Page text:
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26 May 2008 12:06
French fishermen headed into tense talks on Monday to decide on whether to keep up their strikes and blockades over fuel costs, as a hard-core fringe continued to disrupt port activities.
About 50 fishermen from Brittany, the Atlantic and the Mediterranean were meeting in the key fishing port of Boulogne-sur-mer to discuss possible joint action with fellow European fishermen, they said.
Further meetings were planned in Le Guilvinec, Lorient, La Rochelle and at the Channel ports of St Malo and Granville, where fishermen were either on strike or blocking access.
Fleets in several key Atlantic ports voted at the weekend to head back to sea after the government promised a package of aid to compensate for soaring diesel costs. Fishermen in La Turballe in Brittany were the latest to return to work on Monday.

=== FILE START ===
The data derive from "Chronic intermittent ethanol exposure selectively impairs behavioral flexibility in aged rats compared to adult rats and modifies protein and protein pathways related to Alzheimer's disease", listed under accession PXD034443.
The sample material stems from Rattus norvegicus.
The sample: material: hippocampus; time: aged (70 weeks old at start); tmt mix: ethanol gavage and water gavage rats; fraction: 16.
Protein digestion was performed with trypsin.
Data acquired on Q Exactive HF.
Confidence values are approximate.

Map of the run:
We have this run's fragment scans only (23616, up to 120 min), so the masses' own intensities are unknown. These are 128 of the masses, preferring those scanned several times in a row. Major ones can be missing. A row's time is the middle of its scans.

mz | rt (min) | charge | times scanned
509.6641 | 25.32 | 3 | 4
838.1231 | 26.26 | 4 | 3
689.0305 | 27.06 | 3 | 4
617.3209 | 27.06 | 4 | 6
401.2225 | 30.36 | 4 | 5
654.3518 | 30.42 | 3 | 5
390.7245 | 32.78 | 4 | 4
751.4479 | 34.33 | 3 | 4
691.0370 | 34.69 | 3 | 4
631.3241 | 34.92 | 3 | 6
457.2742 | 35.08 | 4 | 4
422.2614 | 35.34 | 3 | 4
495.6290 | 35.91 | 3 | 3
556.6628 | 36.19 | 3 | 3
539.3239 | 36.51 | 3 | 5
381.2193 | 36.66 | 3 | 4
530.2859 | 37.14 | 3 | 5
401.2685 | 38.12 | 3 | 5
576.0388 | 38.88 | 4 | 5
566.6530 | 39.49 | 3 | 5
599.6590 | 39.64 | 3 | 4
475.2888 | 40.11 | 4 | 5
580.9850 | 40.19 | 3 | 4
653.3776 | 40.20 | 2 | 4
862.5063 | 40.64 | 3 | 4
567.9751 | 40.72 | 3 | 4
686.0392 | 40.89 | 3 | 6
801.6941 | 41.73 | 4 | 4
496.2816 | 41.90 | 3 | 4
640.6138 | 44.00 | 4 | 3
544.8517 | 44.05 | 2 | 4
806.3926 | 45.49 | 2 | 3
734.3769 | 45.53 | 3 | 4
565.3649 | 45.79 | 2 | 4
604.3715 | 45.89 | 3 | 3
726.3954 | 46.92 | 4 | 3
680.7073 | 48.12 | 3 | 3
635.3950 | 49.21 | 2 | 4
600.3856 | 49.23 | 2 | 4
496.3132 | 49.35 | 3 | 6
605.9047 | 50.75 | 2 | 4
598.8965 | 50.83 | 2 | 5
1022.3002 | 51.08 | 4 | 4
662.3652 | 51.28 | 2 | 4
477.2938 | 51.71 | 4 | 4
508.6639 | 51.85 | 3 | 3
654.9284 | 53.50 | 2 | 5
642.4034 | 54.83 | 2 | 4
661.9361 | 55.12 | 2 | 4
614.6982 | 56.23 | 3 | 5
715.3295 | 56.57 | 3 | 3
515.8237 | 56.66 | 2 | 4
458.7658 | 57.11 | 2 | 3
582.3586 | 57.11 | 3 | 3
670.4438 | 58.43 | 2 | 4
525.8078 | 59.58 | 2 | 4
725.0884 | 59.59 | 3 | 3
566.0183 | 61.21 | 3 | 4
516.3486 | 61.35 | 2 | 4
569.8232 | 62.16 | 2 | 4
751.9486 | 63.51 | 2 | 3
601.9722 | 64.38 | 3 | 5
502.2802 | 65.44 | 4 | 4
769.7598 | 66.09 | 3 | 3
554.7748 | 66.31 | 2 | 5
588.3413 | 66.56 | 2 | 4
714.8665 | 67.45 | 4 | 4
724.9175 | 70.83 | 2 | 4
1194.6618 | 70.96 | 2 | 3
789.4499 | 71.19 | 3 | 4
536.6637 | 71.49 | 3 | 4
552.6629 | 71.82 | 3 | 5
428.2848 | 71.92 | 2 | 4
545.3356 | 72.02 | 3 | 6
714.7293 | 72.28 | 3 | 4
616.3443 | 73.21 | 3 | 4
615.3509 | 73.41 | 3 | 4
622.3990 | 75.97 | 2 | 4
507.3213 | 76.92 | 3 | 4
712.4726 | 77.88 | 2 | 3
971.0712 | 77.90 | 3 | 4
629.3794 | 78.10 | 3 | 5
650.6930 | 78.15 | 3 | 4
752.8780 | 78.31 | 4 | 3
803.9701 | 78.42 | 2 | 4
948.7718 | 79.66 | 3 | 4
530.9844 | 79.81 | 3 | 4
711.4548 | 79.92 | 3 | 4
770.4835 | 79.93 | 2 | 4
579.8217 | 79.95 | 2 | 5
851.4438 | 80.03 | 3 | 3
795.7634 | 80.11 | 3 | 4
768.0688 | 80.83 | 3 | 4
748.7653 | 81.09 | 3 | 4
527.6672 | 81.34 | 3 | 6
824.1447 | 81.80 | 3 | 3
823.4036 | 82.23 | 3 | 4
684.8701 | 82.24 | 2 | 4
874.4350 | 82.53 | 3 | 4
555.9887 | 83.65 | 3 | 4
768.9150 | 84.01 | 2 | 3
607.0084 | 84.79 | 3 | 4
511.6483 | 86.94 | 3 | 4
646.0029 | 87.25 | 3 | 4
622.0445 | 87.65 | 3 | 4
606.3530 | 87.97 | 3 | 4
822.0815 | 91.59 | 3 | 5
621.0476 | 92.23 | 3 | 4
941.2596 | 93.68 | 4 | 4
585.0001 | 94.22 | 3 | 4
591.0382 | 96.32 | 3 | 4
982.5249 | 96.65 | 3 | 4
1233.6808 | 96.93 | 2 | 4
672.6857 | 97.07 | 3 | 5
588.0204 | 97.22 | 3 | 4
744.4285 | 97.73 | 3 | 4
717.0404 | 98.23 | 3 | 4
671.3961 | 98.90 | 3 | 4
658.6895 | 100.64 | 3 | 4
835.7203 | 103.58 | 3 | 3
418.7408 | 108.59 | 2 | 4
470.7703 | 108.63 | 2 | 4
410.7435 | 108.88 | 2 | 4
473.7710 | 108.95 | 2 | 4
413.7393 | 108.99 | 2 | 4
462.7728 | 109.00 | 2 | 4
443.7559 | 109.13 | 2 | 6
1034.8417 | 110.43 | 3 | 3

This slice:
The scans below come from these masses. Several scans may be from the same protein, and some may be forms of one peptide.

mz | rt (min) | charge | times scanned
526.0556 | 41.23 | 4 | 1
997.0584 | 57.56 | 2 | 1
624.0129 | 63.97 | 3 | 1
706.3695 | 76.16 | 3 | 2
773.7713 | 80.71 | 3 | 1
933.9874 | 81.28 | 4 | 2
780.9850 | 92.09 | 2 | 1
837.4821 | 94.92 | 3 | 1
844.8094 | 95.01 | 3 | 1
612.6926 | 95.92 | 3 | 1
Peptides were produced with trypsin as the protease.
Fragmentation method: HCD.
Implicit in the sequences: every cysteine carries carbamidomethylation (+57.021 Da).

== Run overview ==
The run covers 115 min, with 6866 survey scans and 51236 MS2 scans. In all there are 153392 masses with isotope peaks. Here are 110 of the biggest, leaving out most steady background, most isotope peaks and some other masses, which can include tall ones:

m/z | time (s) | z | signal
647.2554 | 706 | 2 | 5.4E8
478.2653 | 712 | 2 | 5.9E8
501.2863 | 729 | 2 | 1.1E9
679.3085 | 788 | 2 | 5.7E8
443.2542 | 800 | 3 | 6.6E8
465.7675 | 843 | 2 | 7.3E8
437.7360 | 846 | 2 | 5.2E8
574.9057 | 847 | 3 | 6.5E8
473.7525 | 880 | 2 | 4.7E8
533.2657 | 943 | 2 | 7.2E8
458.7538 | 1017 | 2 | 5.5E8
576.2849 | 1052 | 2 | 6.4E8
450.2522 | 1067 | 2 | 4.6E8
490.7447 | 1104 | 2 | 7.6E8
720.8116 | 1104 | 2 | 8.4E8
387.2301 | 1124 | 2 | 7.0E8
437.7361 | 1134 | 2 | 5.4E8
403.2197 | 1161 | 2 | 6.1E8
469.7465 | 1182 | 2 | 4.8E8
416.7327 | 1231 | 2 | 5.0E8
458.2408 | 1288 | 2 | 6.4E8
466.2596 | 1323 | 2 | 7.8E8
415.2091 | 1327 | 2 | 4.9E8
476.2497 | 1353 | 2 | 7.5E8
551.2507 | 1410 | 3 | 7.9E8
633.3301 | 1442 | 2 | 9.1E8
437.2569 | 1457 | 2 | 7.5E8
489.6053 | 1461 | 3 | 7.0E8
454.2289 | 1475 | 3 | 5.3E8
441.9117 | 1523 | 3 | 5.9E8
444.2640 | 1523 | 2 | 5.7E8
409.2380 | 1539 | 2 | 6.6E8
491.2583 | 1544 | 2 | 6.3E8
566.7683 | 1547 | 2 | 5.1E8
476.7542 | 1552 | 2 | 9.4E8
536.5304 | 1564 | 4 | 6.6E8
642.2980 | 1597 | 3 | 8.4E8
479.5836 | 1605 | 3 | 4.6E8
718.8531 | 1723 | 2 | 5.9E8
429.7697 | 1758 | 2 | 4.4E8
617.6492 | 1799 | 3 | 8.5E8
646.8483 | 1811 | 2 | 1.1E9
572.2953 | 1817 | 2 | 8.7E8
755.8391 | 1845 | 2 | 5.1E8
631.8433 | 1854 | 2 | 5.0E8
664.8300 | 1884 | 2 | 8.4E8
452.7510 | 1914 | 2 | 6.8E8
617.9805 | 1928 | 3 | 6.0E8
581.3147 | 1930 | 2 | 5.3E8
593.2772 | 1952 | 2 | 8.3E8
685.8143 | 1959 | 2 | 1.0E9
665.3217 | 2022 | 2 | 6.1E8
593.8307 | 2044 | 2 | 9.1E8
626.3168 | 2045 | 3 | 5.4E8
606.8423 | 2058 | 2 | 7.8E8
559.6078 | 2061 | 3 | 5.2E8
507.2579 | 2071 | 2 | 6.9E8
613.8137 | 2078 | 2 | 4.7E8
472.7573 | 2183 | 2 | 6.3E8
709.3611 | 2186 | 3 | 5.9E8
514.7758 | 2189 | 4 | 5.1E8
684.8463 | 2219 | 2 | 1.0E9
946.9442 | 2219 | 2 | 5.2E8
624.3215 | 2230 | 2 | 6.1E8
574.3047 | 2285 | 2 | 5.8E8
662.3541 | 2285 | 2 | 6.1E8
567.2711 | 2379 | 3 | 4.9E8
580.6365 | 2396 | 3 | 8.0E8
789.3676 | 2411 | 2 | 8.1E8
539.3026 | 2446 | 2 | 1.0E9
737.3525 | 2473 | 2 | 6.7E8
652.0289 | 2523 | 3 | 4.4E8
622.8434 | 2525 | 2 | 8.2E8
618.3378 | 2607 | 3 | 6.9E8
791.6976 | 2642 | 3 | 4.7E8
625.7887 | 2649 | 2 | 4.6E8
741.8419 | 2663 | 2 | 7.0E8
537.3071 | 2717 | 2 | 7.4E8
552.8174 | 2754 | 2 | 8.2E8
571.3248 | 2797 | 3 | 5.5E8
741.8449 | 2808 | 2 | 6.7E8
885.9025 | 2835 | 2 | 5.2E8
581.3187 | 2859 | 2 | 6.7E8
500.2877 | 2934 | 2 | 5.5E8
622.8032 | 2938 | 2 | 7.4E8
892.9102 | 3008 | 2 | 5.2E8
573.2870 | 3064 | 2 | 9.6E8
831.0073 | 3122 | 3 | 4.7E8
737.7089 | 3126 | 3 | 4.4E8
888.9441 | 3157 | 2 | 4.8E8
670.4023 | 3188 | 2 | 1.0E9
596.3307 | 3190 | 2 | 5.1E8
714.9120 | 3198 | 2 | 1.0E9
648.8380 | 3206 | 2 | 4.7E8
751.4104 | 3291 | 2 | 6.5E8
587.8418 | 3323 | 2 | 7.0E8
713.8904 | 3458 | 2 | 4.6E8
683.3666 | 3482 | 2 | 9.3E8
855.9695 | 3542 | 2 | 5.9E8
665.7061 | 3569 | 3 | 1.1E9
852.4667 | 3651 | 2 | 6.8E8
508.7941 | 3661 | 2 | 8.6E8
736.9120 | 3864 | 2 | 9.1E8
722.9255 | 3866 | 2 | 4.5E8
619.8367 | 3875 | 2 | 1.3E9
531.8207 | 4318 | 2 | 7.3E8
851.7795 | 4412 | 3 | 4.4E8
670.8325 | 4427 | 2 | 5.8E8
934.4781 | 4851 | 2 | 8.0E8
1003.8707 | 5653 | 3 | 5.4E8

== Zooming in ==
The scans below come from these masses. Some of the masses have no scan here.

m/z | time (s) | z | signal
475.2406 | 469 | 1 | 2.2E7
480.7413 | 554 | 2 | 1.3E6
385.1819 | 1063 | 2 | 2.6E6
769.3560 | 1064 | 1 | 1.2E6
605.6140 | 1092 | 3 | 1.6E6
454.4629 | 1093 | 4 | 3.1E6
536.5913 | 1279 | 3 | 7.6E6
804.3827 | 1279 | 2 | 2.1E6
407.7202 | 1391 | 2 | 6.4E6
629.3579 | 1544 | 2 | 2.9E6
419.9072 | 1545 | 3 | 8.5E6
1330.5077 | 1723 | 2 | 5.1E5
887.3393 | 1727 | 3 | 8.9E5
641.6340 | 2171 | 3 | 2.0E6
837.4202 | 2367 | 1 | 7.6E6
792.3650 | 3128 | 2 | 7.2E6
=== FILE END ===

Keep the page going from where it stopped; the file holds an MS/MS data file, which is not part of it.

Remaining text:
But a determined fringe have kept up their action, angry at fuel prices but also at European Union fishing quotas.
Several dozen masked fishermen dumped more than seven tonnes of fish into a processed food factory in Brittany overnight on Sunday, gendarmes said, while others emptied fish warehouses or set up local road blocks.
In Boulogne, groups of fishermen were blocking colleagues wishing to return to work from heading out to sea.
The fishermen escalated their protests last week, disrupting cross-Channel traffic, blocking fuel depots and ransacking fish stands at supermarkets as industry leaders negotiated with President Nicolas Sarkozy’s government.
Agriculture and Fisheries Minister Michel Barnier promised to provide emergency aid to help cushion the price of fuel, which has shot up.
Fishermen in Belgium, Spain and Portugal are planning protests later this week to press demands for government aid, saying they too are hard hit by high fuel prices.—Sapa-AFP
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